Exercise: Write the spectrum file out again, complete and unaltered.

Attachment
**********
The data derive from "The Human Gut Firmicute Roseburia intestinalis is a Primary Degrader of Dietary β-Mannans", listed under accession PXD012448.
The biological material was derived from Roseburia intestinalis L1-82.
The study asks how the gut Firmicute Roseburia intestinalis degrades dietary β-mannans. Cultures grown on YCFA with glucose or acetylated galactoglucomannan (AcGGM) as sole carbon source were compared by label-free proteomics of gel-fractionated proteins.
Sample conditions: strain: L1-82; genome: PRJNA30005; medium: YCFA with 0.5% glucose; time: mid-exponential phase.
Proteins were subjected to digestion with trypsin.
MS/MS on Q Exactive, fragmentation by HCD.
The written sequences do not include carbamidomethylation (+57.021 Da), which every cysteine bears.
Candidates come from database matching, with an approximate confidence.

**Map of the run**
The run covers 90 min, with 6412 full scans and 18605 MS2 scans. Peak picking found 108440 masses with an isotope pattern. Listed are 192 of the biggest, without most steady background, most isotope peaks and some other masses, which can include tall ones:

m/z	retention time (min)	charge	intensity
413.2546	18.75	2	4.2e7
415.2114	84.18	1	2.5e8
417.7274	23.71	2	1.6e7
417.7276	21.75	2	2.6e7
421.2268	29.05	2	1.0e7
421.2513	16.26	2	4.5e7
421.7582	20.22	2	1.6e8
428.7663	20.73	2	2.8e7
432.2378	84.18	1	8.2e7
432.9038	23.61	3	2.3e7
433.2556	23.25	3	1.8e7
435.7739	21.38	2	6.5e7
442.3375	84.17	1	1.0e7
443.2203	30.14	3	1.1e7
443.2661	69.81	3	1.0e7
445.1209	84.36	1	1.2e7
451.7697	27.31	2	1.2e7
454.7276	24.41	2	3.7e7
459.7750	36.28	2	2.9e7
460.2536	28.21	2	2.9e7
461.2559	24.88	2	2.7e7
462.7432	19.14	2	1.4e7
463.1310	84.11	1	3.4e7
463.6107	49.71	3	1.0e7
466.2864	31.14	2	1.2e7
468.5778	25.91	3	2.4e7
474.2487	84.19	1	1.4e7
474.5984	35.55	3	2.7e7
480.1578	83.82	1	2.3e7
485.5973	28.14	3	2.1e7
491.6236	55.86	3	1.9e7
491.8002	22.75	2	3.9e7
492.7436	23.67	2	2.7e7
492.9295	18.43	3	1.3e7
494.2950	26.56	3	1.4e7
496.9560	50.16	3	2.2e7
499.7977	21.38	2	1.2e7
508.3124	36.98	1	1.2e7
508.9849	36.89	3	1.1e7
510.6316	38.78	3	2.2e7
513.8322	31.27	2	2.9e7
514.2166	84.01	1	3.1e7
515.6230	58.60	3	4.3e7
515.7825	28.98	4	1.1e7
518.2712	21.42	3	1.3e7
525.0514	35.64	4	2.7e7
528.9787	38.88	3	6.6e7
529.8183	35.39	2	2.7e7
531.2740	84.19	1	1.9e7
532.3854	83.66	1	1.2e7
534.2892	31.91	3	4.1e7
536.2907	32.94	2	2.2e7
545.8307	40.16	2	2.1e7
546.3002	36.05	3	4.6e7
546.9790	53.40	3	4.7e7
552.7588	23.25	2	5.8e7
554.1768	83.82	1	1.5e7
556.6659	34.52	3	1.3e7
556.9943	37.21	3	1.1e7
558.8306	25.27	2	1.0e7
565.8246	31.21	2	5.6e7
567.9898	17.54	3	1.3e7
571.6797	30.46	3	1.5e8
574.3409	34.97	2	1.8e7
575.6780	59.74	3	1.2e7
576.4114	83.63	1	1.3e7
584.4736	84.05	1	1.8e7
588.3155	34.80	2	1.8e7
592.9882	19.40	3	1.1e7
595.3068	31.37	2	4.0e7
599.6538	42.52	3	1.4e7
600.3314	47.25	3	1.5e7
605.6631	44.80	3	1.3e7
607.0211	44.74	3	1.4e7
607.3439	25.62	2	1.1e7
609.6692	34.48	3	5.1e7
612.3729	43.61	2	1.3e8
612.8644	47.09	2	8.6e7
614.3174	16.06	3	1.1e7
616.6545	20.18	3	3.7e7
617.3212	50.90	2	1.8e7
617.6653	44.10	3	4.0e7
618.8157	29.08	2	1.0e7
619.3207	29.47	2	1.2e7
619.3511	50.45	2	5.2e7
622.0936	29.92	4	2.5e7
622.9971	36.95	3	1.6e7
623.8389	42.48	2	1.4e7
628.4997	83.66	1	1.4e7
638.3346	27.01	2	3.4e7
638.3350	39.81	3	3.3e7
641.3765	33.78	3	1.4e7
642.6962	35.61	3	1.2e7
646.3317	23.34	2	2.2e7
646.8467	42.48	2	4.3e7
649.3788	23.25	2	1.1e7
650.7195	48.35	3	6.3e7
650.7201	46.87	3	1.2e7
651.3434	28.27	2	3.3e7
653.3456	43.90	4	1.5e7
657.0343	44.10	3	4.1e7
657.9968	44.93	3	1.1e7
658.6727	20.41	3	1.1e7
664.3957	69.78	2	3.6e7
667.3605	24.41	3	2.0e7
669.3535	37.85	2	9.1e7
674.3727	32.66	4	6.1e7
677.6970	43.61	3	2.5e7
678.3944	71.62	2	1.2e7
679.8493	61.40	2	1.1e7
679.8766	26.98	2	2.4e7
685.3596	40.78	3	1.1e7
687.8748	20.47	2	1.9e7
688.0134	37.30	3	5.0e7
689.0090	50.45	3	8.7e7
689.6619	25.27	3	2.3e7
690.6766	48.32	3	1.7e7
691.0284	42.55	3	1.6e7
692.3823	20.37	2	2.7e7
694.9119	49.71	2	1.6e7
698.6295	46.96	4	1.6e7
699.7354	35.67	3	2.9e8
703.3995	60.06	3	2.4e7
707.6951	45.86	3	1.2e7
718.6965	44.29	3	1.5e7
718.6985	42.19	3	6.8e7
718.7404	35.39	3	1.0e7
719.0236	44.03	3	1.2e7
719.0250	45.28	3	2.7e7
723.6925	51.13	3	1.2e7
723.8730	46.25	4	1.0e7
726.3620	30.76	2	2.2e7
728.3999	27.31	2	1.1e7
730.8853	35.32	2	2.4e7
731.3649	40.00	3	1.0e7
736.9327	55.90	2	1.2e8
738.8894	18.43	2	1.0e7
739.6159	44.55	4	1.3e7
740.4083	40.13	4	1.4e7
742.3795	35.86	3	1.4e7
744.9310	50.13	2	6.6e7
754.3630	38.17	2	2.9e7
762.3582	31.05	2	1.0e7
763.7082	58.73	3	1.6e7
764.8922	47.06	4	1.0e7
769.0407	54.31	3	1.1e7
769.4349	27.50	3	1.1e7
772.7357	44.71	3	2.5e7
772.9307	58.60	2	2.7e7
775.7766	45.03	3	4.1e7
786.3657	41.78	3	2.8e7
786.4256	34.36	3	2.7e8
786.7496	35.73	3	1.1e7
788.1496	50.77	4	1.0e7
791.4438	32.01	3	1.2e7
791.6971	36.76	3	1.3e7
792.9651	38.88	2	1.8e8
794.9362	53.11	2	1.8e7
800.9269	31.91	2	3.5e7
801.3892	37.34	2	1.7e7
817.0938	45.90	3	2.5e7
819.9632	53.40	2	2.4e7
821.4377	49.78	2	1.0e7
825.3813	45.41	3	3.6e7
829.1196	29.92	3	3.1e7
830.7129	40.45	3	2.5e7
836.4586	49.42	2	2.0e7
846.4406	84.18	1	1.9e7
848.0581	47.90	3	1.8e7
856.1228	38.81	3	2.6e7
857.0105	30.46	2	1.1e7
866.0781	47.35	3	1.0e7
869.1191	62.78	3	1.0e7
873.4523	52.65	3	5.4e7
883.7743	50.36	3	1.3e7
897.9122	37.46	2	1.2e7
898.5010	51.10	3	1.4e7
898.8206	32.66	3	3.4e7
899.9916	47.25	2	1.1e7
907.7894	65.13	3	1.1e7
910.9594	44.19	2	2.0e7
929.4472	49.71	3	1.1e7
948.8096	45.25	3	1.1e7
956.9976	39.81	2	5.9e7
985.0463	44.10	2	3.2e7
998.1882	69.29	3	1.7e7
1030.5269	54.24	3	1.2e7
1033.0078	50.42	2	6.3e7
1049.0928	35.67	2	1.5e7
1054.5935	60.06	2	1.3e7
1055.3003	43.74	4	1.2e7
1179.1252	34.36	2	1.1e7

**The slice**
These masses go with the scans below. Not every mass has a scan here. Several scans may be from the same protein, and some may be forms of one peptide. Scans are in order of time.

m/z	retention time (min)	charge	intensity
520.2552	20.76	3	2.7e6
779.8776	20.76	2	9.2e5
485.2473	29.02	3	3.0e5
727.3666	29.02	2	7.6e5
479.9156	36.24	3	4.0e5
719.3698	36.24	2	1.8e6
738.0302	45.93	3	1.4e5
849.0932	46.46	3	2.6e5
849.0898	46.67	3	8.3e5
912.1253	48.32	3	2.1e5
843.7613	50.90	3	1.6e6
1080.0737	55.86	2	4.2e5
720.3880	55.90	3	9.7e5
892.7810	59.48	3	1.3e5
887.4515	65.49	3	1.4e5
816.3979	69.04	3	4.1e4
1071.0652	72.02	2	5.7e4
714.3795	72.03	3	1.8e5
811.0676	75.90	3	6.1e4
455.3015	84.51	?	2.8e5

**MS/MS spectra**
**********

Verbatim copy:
The data derive from "The Human Gut Firmicute Roseburia intestinalis is a Primary Degrader of Dietary β-Mannans", listed under accession PXD012448.
The biological material was derived from Roseburia intestinalis L1-82.
The study asks how the gut Firmicute Roseburia intestinalis degrades dietary β-mannans. Cultures grown on YCFA with glucose or acetylated galactoglucomannan (AcGGM) as sole carbon source were compared by label-free proteomics of gel-fractionated proteins.
Sample conditions: strain: L1-82; genome: PRJNA30005; medium: YCFA with 0.5% glucose; time: mid-exponential phase.
Proteins were subjected to digestion with trypsin.
MS/MS on Q Exactive, fragmentation by HCD.
The written sequences do not include carbamidomethylation (+57.021 Da), which every cysteine bears.
Candidates come from database matching, with an approximate confidence.

**Map of the run**
The run covers 90 min, with 6412 full scans and 18605 MS2 scans. Peak picking found 108440 masses with an isotope pattern. Listed are 192 of the biggest, without most steady background, most isotope peaks and some other masses, which can include tall ones:

m/z	retention time (min)	charge	intensity
413.2546	18.75	2	4.2e7
415.2114	84.18	1	2.5e8
417.7274	23.71	2	1.6e7
417.7276	21.75	2	2.6e7
421.2268	29.05	2	1.0e7
421.2513	16.26	2	4.5e7
421.7582	20.22	2	1.6e8
428.7663	20.73	2	2.8e7
432.2378	84.18	1	8.2e7
432.9038	23.61	3	2.3e7
433.2556	23.25	3	1.8e7
435.7739	21.38	2	6.5e7
442.3375	84.17	1	1.0e7
443.2203	30.14	3	1.1e7
443.2661	69.81	3	1.0e7
445.1209	84.36	1	1.2e7
451.7697	27.31	2	1.2e7
454.7276	24.41	2	3.7e7
459.7750	36.28	2	2.9e7
460.2536	28.21	2	2.9e7
461.2559	24.88	2	2.7e7
462.7432	19.14	2	1.4e7
463.1310	84.11	1	3.4e7
463.6107	49.71	3	1.0e7
466.2864	31.14	2	1.2e7
468.5778	25.91	3	2.4e7
474.2487	84.19	1	1.4e7
474.5984	35.55	3	2.7e7
480.1578	83.82	1	2.3e7
485.5973	28.14	3	2.1e7
491.6236	55.86	3	1.9e7
491.8002	22.75	2	3.9e7
492.7436	23.67	2	2.7e7
492.9295	18.43	3	1.3e7
494.2950	26.56	3	1.4e7
496.9560	50.16	3	2.2e7
499.7977	21.38	2	1.2e7
508.3124	36.98	1	1.2e7
508.9849	36.89	3	1.1e7
510.6316	38.78	3	2.2e7
513.8322	31.27	2	2.9e7
514.2166	84.01	1	3.1e7
515.6230	58.60	3	4.3e7
515.7825	28.98	4	1.1e7
518.2712	21.42	3	1.3e7
525.0514	35.64	4	2.7e7
528.9787	38.88	3	6.6e7
529.8183	35.39	2	2.7e7
531.2740	84.19	1	1.9e7
532.3854	83.66	1	1.2e7
534.2892	31.91	3	4.1e7
536.2907	32.94	2	2.2e7
545.8307	40.16	2	2.1e7
546.3002	36.05	3	4.6e7
546.9790	53.40	3	4.7e7
552.7588	23.25	2	5.8e7
554.1768	83.82	1	1.5e7
556.6659	34.52	3	1.3e7
556.9943	37.21	3	1.1e7
558.8306	25.27	2	1.0e7
565.8246	31.21	2	5.6e7
567.9898	17.54	3	1.3e7
571.6797	30.46	3	1.5e8
574.3409	34.97	2	1.8e7
575.6780	59.74	3	1.2e7
576.4114	83.63	1	1.3e7
584.4736	84.05	1	1.8e7
588.3155	34.80	2	1.8e7
592.9882	19.40	3	1.1e7
595.3068	31.37	2	4.0e7
599.6538	42.52	3	1.4e7
600.3314	47.25	3	1.5e7
605.6631	44.80	3	1.3e7
607.0211	44.74	3	1.4e7
607.3439	25.62	2	1.1e7
609.6692	34.48	3	5.1e7
612.3729	43.61	2	1.3e8
612.8644	47.09	2	8.6e7
614.3174	16.06	3	1.1e7
616.6545	20.18	3	3.7e7
617.3212	50.90	2	1.8e7
617.6653	44.10	3	4.0e7
618.8157	29.08	2	1.0e7
619.3207	29.47	2	1.2e7
619.3511	50.45	2	5.2e7
622.0936	29.92	4	2.5e7
622.9971	36.95	3	1.6e7
623.8389	42.48	2	1.4e7
628.4997	83.66	1	1.4e7
638.3346	27.01	2	3.4e7
638.3350	39.81	3	3.3e7
641.3765	33.78	3	1.4e7
642.6962	35.61	3	1.2e7
646.3317	23.34	2	2.2e7
646.8467	42.48	2	4.3e7
649.3788	23.25	2	1.1e7
650.7195	48.35	3	6.3e7
650.7201	46.87	3	1.2e7
651.3434	28.27	2	3.3e7
653.3456	43.90	4	1.5e7
657.0343	44.10	3	4.1e7
657.9968	44.93	3	1.1e7
658.6727	20.41	3	1.1e7
664.3957	69.78	2	3.6e7
667.3605	24.41	3	2.0e7
669.3535	37.85	2	9.1e7
674.3727	32.66	4	6.1e7
677.6970	43.61	3	2.5e7
678.3944	71.62	2	1.2e7
679.8493	61.40	2	1.1e7
679.8766	26.98	2	2.4e7
685.3596	40.78	3	1.1e7
687.8748	20.47	2	1.9e7
688.0134	37.30	3	5.0e7
689.0090	50.45	3	8.7e7
689.6619	25.27	3	2.3e7
690.6766	48.32	3	1.7e7
691.0284	42.55	3	1.6e7
692.3823	20.37	2	2.7e7
694.9119	49.71	2	1.6e7
698.6295	46.96	4	1.6e7
699.7354	35.67	3	2.9e8
703.3995	60.06	3	2.4e7
707.6951	45.86	3	1.2e7
718.6965	44.29	3	1.5e7
718.6985	42.19	3	6.8e7
718.7404	35.39	3	1.0e7
719.0236	44.03	3	1.2e7
719.0250	45.28	3	2.7e7
723.6925	51.13	3	1.2e7
723.8730	46.25	4	1.0e7
726.3620	30.76	2	2.2e7
728.3999	27.31	2	1.1e7
730.8853	35.32	2	2.4e7
731.3649	40.00	3	1.0e7
736.9327	55.90	2	1.2e8
738.8894	18.43	2	1.0e7
739.6159	44.55	4	1.3e7
740.4083	40.13	4	1.4e7
742.3795	35.86	3	1.4e7
744.9310	50.13	2	6.6e7
754.3630	38.17	2	2.9e7
762.3582	31.05	2	1.0e7
763.7082	58.73	3	1.6e7
764.8922	47.06	4	1.0e7
769.0407	54.31	3	1.1e7
769.4349	27.50	3	1.1e7
772.7357	44.71	3	2.5e7
772.9307	58.60	2	2.7e7
775.7766	45.03	3	4.1e7
786.3657	41.78	3	2.8e7
786.4256	34.36	3	2.7e8
786.7496	35.73	3	1.1e7
788.1496	50.77	4	1.0e7
791.4438	32.01	3	1.2e7
791.6971	36.76	3	1.3e7
792.9651	38.88	2	1.8e8
794.9362	53.11	2	1.8e7
800.9269	31.91	2	3.5e7
801.3892	37.34	2	1.7e7
817.0938	45.90	3	2.5e7
819.9632	53.40	2	2.4e7
821.4377	49.78	2	1.0e7
825.3813	45.41	3	3.6e7
829.1196	29.92	3	3.1e7
830.7129	40.45	3	2.5e7
836.4586	49.42	2	2.0e7
846.4406	84.18	1	1.9e7
848.0581	47.90	3	1.8e7
856.1228	38.81	3	2.6e7
857.0105	30.46	2	1.1e7
866.0781	47.35	3	1.0e7
869.1191	62.78	3	1.0e7
873.4523	52.65	3	5.4e7
883.7743	50.36	3	1.3e7
897.9122	37.46	2	1.2e7
898.5010	51.10	3	1.4e7
898.8206	32.66	3	3.4e7
899.9916	47.25	2	1.1e7
907.7894	65.13	3	1.1e7
910.9594	44.19	2	2.0e7
929.4472	49.71	3	1.1e7
948.8096	45.25	3	1.1e7
956.9976	39.81	2	5.9e7
985.0463	44.10	2	3.2e7
998.1882	69.29	3	1.7e7
1030.5269	54.24	3	1.2e7
1033.0078	50.42	2	6.3e7
1049.0928	35.67	2	1.5e7
1054.5935	60.06	2	1.3e7
1055.3003	43.74	4	1.2e7
1179.1252	34.36	2	1.1e7

**The slice**
These masses go with the scans below. Not every mass has a scan here. Several scans may be from the same protein, and some may be forms of one peptide. Scans are in order of time.

m/z	retention time (min)	charge	intensity
520.2552	20.76	3	2.7e6
779.8776	20.76	2	9.2e5
485.2473	29.02	3	3.0e5
727.3666	29.02	2	7.6e5
479.9156	36.24	3	4.0e5
719.3698	36.24	2	1.8e6
738.0302	45.93	3	1.4e5
849.0932	46.46	3	2.6e5
849.0898	46.67	3	8.3e5
912.1253	48.32	3	2.1e5
843.7613	50.90	3	1.6e6
1080.0737	55.86	2	4.2e5
720.3880	55.90	3	9.7e5
892.7810	59.48	3	1.3e5
887.4515	65.49	3	1.4e5
816.3979	69.04	3	4.1e4
1071.0652	72.02	2	5.7e4
714.3795	72.03	3	1.8e5
811.0676	75.90	3	6.1e4
455.3015	84.51	?	2.8e5

**MS/MS spectra**